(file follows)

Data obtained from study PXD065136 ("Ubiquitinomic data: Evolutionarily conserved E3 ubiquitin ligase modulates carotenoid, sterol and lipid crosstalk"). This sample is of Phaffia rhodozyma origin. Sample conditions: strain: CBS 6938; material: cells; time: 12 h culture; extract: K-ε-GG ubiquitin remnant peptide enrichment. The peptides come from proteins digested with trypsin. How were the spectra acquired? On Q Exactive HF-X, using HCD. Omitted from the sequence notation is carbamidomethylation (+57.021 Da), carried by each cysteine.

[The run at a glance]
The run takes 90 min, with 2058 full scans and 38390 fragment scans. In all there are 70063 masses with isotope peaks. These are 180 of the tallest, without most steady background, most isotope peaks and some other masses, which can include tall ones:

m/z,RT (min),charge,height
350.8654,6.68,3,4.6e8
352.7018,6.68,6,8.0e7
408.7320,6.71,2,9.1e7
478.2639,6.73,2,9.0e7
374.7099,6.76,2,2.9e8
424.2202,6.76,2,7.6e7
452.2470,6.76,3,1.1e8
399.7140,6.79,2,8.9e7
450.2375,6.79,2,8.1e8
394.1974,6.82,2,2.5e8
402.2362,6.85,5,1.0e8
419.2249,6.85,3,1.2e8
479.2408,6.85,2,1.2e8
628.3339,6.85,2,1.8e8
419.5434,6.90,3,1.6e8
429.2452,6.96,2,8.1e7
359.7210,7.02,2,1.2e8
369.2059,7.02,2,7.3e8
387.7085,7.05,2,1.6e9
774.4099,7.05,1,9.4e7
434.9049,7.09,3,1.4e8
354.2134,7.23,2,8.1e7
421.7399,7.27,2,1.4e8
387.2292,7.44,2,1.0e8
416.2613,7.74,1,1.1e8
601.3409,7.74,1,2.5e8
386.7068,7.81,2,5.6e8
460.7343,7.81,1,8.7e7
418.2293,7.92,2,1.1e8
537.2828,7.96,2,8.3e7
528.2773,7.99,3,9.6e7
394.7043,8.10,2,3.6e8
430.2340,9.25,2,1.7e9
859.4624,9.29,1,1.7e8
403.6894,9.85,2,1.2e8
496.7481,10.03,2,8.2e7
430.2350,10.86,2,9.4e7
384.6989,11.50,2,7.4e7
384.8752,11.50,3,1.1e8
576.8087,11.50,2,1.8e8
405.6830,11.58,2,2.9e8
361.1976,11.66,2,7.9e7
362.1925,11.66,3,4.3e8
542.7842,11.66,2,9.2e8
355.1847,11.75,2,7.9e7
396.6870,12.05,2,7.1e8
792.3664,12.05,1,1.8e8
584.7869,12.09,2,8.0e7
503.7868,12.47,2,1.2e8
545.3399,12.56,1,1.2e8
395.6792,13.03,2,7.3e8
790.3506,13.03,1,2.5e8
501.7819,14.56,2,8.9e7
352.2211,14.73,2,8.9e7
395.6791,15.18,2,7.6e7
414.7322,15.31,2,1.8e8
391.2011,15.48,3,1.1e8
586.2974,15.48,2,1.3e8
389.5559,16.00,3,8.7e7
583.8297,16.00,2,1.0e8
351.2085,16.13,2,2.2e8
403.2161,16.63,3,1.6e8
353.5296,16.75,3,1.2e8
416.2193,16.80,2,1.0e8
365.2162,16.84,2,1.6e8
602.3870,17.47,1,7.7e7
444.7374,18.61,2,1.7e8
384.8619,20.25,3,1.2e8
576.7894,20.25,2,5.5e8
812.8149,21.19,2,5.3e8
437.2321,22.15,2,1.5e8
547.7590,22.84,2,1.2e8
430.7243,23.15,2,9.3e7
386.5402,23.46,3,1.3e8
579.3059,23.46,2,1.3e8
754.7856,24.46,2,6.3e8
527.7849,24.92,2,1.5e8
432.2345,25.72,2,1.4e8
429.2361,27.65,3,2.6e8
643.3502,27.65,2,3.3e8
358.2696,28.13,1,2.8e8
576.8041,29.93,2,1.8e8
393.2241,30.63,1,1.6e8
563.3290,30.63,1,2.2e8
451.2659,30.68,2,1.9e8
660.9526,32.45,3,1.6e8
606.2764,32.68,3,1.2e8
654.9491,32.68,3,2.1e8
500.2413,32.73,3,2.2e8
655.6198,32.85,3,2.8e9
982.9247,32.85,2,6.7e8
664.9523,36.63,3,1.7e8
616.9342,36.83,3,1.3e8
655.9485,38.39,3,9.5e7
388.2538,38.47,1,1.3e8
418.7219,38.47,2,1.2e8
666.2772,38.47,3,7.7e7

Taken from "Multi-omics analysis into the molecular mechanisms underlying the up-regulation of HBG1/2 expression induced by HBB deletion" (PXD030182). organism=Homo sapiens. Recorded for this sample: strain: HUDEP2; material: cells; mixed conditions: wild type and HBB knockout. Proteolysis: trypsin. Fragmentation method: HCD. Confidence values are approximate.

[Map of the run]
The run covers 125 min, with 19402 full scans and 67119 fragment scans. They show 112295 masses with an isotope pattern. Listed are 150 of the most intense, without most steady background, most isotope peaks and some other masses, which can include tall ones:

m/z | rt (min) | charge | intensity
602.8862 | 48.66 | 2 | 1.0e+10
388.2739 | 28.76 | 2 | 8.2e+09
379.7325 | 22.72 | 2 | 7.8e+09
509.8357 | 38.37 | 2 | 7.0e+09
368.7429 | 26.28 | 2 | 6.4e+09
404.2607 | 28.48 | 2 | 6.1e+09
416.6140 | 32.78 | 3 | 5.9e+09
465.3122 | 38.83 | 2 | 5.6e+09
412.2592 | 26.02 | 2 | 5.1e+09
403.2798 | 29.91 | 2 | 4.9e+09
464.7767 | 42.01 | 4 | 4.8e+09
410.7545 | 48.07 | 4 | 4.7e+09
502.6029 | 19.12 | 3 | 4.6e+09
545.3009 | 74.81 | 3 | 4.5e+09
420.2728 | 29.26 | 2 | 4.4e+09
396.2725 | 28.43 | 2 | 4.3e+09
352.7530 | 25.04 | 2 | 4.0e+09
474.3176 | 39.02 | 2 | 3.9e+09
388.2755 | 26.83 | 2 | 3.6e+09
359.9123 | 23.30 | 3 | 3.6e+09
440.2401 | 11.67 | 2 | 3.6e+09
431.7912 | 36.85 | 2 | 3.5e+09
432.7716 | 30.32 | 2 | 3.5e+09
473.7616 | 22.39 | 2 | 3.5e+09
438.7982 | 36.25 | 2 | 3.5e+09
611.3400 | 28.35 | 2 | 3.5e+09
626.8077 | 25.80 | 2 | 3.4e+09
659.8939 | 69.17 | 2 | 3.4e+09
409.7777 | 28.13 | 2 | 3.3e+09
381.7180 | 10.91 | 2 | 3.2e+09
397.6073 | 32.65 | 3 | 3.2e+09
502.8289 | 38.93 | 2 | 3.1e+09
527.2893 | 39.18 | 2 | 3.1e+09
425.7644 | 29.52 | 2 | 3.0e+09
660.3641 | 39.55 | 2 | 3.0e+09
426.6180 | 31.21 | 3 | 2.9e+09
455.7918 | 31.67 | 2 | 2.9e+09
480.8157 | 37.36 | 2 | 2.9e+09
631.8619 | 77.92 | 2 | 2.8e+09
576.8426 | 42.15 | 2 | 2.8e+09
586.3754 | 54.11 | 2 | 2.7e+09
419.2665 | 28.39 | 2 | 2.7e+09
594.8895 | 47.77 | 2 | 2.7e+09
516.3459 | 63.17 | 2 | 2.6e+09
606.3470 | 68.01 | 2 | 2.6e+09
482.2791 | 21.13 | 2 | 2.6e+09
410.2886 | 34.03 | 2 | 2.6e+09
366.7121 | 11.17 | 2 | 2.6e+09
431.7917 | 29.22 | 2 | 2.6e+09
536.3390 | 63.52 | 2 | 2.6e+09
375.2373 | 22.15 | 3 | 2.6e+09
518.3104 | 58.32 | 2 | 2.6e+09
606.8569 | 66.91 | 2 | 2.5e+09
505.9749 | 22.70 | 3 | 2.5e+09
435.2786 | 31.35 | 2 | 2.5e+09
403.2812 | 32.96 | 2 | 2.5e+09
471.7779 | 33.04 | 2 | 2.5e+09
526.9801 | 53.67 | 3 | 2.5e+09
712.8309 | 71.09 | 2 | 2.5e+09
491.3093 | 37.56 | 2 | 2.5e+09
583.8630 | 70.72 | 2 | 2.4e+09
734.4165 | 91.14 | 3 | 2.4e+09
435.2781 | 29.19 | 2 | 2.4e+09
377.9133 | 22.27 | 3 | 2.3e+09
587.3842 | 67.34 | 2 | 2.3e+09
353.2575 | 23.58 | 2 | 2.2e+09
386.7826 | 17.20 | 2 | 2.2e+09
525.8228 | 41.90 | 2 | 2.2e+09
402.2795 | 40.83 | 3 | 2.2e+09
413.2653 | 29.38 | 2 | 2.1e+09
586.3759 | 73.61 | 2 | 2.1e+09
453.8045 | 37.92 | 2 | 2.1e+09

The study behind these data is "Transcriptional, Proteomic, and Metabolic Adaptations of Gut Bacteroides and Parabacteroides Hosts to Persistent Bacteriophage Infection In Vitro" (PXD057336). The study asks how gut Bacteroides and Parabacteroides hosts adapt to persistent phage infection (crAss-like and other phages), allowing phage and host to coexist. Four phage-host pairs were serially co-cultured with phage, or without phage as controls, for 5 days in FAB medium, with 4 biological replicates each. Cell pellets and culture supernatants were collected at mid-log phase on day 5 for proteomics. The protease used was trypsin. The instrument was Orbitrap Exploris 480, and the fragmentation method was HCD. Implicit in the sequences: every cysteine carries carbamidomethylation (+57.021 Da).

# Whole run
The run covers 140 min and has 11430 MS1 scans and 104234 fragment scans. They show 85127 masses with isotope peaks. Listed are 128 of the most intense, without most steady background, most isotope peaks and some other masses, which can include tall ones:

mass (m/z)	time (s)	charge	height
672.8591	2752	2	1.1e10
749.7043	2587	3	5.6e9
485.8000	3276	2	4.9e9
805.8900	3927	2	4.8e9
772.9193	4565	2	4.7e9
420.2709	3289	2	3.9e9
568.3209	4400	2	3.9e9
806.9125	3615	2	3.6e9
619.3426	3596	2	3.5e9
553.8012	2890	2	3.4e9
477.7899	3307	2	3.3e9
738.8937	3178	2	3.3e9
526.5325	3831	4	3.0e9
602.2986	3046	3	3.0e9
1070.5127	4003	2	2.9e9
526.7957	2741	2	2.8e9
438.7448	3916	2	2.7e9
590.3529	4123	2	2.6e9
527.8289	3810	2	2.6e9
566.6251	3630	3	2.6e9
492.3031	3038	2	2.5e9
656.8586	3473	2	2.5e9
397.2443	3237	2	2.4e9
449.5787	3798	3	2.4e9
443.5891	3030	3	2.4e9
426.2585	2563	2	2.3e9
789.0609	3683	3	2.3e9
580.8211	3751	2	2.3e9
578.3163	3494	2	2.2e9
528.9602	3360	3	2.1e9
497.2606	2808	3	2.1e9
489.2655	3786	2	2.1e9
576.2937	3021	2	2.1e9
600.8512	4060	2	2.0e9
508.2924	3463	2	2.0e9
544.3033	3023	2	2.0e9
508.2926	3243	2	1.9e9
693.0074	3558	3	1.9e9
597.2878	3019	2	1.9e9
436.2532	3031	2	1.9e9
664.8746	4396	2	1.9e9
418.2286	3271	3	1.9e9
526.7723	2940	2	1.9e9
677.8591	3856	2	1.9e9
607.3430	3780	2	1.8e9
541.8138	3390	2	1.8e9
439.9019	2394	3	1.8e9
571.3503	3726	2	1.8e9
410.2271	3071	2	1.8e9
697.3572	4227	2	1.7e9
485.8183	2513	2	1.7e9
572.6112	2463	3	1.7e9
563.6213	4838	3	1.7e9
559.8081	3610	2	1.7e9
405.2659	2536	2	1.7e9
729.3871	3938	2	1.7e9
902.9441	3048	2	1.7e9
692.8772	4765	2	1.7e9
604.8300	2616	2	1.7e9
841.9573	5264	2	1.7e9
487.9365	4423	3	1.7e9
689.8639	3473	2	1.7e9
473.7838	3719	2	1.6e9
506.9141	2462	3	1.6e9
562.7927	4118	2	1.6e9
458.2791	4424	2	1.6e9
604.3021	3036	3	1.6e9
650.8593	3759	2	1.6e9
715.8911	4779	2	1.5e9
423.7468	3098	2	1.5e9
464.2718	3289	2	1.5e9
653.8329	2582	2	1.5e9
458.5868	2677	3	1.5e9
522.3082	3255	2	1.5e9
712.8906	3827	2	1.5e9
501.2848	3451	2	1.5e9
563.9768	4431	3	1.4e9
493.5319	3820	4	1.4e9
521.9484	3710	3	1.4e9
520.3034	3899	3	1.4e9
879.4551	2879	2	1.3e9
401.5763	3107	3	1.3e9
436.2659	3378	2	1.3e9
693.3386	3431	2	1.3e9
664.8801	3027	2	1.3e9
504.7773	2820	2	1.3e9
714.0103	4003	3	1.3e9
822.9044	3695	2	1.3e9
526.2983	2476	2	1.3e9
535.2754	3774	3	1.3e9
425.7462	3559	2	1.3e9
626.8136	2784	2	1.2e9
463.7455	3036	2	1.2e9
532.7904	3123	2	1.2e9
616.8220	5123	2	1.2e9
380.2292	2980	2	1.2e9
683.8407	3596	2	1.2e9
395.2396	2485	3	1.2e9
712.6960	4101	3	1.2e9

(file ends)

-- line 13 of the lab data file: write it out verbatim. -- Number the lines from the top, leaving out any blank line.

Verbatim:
450.2375,6.79,2,8.1e8